Friction problem

  • #1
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Homework Statement


An initially stationary box of sand is to be pulled across a floor by means of a cable in which the tension should not exceed 1100 N. The coefficient of static friction between the box and the floor is 0.35. (a) What should be the angle between the cable and the horizontal in order to pull the greatest possible amount of sand, and (b) what is the weight of the sand and box in that situation?

Homework Equations


f_s, max = mu_s*F_n

The Attempt at a Solution


[/B]
qfmqkcu.jpg


I would like some guidance on my thought process and maybe some hints on how to progress.

Defining up as +y and right as +x
Initially the box isn't moving so sum of F_x and sum of F_y is zero

From the FBD, for the y direction

F_n + T*sin(θ) - F_g = 0

so F_n = F_g - T*sin(θ), so subbing it into the static friction equation

so f_s, max = 0.35*(F_g - T*sin(θ))
= 0.35 (9.8m - 1100sin(θ)) N

From the FBD, for the x direction
T*cos(θ) - f_s = 0
T*cos(θ) = f_s
so f_s = 1100*cos(θ) N

Initially I thought θ = 0° would do, but then I thought maybe to "pull the greatest possible amount of sand", we want to find a θ value that best maximizes the cos part in the horizontal component of tension (so it overcomes the f_s, max) but at the same time best minimizes the sin part in f_s, max.

II have no idea how to do this besides maybe the derivative of f_s, max(θ) , but then I just end up with f's_max = cos(θ) = 0 and that is no help.

Maybe letting f_s = f_s,max could help, but I don't know how to deal with the pesky m or how I would solve for theta.
 

Answers and Replies

  • #2
cnh1995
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Homework Statement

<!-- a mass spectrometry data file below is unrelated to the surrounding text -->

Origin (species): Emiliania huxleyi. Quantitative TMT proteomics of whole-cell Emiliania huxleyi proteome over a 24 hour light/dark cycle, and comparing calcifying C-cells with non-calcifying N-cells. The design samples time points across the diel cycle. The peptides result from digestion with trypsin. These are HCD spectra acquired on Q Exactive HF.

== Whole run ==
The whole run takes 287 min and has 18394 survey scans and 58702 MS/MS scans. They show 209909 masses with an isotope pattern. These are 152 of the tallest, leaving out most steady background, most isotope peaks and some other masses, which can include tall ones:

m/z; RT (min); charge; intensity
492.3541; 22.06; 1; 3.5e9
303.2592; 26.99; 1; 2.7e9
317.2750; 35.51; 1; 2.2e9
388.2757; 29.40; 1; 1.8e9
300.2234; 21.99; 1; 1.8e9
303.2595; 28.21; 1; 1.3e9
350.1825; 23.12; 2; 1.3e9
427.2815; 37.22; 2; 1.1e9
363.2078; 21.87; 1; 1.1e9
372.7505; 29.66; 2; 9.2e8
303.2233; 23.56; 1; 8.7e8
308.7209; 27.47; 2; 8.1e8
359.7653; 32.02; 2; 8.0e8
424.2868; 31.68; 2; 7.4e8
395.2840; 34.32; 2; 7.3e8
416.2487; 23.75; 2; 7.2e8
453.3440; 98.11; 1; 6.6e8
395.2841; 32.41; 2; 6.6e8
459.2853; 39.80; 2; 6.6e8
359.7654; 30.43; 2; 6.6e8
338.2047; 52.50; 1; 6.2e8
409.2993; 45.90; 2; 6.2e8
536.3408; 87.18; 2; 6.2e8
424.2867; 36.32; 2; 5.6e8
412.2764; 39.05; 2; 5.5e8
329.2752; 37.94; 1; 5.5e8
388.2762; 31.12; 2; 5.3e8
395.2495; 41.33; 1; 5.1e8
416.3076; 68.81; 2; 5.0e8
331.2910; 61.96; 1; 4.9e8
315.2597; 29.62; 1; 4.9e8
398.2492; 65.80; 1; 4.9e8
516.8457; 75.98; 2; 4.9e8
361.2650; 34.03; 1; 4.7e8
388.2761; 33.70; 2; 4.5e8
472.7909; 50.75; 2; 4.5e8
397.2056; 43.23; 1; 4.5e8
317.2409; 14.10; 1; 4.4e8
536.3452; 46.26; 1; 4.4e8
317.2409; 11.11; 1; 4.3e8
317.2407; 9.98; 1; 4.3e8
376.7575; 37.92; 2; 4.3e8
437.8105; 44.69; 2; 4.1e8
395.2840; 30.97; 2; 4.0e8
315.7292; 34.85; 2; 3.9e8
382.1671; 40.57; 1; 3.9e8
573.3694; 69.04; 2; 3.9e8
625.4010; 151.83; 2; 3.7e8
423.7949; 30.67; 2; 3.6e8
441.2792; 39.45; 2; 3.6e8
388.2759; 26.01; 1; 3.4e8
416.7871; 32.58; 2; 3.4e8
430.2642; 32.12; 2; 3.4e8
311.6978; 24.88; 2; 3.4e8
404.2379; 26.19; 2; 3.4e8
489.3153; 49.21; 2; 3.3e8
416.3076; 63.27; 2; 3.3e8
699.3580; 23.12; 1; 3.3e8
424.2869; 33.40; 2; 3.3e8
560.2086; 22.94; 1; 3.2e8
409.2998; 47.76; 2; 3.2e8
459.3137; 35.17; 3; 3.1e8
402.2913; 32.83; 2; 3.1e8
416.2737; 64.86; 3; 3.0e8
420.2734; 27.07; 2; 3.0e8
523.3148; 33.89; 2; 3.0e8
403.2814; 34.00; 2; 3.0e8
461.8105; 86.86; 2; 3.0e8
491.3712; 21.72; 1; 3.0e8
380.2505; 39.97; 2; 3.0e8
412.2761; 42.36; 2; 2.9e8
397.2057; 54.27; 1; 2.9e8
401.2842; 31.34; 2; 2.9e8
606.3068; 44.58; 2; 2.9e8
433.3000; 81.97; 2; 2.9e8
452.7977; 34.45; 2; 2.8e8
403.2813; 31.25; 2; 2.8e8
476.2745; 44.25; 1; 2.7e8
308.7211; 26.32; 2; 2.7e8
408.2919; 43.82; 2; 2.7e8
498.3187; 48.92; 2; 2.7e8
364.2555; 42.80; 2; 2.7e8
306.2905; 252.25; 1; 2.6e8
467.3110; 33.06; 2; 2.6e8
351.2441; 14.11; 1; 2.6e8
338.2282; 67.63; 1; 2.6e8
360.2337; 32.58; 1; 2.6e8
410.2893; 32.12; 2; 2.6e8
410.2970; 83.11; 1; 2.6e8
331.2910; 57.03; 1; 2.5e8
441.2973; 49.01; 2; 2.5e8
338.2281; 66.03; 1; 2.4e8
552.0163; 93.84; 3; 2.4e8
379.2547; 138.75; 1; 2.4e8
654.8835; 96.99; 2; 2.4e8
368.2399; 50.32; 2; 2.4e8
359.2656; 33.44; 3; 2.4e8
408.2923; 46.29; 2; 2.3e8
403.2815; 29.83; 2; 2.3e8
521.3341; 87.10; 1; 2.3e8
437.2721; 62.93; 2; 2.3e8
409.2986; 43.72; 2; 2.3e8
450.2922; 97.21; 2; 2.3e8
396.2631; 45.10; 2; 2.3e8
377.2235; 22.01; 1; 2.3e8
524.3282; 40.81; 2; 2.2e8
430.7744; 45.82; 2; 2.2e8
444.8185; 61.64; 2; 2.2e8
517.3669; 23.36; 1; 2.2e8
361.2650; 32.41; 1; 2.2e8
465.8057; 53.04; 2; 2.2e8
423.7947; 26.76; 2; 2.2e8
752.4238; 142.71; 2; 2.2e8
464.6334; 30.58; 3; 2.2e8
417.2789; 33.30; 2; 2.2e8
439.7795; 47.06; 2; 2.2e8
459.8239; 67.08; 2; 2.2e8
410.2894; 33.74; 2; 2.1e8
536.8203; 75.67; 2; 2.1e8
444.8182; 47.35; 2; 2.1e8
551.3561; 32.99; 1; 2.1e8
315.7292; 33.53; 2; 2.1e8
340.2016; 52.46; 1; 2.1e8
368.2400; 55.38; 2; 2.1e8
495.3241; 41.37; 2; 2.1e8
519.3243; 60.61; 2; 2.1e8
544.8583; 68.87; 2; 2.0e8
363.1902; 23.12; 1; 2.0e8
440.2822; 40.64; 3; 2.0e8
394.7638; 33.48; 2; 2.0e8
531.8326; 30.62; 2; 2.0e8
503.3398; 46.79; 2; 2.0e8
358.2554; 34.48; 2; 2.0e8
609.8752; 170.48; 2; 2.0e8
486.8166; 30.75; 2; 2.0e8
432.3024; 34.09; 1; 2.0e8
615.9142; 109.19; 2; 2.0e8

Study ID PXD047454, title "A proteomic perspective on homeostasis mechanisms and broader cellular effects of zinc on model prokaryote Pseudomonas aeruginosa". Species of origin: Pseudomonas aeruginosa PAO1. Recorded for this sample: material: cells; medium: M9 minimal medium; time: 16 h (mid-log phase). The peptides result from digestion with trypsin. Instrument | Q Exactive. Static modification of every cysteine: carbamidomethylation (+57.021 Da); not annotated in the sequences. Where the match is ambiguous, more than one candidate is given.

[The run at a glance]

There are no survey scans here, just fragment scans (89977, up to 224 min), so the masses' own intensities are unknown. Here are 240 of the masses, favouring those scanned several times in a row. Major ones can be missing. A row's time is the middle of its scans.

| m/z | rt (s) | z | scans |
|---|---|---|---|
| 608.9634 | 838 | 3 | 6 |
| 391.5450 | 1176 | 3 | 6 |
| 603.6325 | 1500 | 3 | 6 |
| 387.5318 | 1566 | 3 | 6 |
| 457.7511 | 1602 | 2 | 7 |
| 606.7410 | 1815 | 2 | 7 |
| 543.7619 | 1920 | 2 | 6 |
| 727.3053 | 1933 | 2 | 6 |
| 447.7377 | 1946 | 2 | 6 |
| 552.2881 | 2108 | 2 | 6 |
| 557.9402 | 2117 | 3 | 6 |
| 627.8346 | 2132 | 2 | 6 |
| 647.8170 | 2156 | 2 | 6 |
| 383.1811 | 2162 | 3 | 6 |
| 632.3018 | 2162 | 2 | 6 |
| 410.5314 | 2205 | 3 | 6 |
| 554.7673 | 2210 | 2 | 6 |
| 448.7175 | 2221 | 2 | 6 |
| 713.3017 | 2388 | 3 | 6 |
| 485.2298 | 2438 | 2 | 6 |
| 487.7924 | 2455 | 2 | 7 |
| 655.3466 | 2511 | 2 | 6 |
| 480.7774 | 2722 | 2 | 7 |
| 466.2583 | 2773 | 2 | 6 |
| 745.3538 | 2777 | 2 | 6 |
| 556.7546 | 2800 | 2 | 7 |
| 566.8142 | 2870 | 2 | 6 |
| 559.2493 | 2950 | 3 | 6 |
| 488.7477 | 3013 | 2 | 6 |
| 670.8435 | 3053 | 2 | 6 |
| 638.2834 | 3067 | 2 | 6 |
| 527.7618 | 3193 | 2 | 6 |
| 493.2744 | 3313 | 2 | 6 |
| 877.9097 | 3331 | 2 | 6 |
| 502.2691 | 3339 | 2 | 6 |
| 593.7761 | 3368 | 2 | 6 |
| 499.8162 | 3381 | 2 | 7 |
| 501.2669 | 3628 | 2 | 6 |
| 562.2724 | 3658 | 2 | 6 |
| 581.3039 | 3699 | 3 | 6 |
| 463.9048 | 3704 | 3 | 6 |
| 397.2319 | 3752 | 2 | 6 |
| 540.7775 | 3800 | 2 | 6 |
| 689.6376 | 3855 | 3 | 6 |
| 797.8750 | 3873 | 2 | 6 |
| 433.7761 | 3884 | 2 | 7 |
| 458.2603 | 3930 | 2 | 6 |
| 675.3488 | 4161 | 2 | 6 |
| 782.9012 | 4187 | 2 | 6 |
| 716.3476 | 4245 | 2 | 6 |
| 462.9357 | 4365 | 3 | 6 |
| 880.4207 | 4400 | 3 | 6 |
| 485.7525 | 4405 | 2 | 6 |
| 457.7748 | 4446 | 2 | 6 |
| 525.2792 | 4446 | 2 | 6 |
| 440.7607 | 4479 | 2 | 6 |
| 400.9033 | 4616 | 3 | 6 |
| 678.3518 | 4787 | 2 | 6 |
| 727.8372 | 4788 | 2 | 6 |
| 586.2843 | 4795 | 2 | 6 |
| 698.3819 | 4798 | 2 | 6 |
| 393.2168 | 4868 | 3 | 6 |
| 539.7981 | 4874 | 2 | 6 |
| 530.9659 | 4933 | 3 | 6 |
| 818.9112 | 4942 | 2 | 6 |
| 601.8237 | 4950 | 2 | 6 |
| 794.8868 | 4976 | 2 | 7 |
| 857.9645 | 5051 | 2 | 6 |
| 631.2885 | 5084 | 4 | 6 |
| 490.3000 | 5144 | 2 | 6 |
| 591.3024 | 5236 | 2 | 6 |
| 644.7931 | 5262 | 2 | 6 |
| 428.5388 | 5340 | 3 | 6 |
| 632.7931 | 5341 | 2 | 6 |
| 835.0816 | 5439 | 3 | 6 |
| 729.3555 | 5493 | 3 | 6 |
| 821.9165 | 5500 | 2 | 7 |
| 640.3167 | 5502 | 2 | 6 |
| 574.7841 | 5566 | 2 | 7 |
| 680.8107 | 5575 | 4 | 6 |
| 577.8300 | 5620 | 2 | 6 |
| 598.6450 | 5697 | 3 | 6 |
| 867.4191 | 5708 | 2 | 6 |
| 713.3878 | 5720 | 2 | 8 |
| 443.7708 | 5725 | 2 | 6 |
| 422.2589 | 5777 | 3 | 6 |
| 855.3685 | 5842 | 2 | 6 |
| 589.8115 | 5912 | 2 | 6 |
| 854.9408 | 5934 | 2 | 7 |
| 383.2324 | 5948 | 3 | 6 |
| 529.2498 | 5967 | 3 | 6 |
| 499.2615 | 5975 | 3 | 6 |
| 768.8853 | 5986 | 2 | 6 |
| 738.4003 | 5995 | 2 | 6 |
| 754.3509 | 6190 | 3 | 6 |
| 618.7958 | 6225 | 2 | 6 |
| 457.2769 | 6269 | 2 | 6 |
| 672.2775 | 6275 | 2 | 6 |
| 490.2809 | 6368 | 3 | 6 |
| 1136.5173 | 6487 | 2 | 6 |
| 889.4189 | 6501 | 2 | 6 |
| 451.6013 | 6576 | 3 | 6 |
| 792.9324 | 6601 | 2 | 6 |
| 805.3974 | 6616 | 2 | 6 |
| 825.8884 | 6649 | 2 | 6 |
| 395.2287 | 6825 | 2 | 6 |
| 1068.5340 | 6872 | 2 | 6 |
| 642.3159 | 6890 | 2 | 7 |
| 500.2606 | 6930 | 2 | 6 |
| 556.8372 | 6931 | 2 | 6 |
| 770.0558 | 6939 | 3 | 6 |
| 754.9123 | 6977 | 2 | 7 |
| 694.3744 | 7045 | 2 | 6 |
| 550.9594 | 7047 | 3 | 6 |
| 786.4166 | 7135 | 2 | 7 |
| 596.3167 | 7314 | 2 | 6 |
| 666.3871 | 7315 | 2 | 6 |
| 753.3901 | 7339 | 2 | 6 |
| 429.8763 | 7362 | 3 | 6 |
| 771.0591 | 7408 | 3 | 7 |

An initially stationary box of sand is to be pulled across a floor by means of a cable in which the tension should not exceed 1100 N. The coefficient of static friction between the box and the floor is 0.35. (a) What should be the angle between the cable and the horizontal in order to pull the greatest possible amount of sand, and (b) what is the weight of the sand and box in that situation?

Homework Equations


f_s, max = mu_s*F_n

The Attempt at a Solution


[/B]
qfmqkcu.jpg


I would like some guidance on my thought process and maybe some hints on how to progress.

Defining up as +y and right as +x
Initially the box isn't moving so sum of F_x and sum of F_y is zero

From the FBD, for the y direction

F_n + T*sin(θ) - F_g = 0

so F_n = F_g - T*sin(θ), so subbing it into the static friction equation

so f_s, max = 0.35*(F_g - T*sin(θ))
= 0.35 (9.8m - 1100sin(θ)) N

From the FBD, for the x direction
T*cos(θ) - f_s = 0
T*cos(θ) = f_s
so f_s = 1100*cos(θ) N

Initially I thought θ = 0° would do, but then I thought maybe to "pull the greatest possible amount of sand", we want to find a θ value that best maximizes the cos part in the horizontal component of tension (so it overcomes the f_s, max) but at the same time best minimizes the sin part in f_s, max.

II have no idea how to do this besides maybe the derivative of f_s, max(θ) , but then I just end up with f's_max = cos(θ) = 0 and that is no help.

Maybe letting f_s = f_s,max could help, but I don't know how to deal with the pesky m or how I would solve for theta.
Your FBD looks correct. Write an equation which connects the mass and angle theta. Use maximum friction and maximum normal reaction, since the block is on a horizontal surface.
 
Last edited:
  • #3
haruspex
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find a θ value that best maximizes the cos part in the horizontal component of tension
No, you want the value that maximises m. Use the equations you have to find m as a function of theta (f_s eliminated).
maximum normal reaction,
How will maximising the normal reaction help? Wouldn't that be with a negative theta?
 
  • #4
cnh1995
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How will maximising the normal reaction help? Wouldn't that be with a negative theta?
Sorry, I meant to say use 'total weight' of the box and sand. In absence of the pulling cable, normal reaction would be equal to the total weight. So I blindly used the term 'normal reaction' here. Normal reaction would be smaller when this cable is pulling the box..
 
  • #5
ehild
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Homework Equations


f_s, max = mu_s*F_n

The Attempt at a Solution



so f_s, max = 0.35*(F_g - T*sin(θ))


From the FBD, for the x direction
T*cos(θ) = f_s

Maybe letting f_s = f_s,max could help
You derived the formula for the maximum static friction. The friction is horizontal, so it balances with the horizontal component of the tension. Make them equal 0.35*(F_g - T*sin(θ))=T*cos(θ), isolate F_g and find the angle where it is maximum.
 
Last edited:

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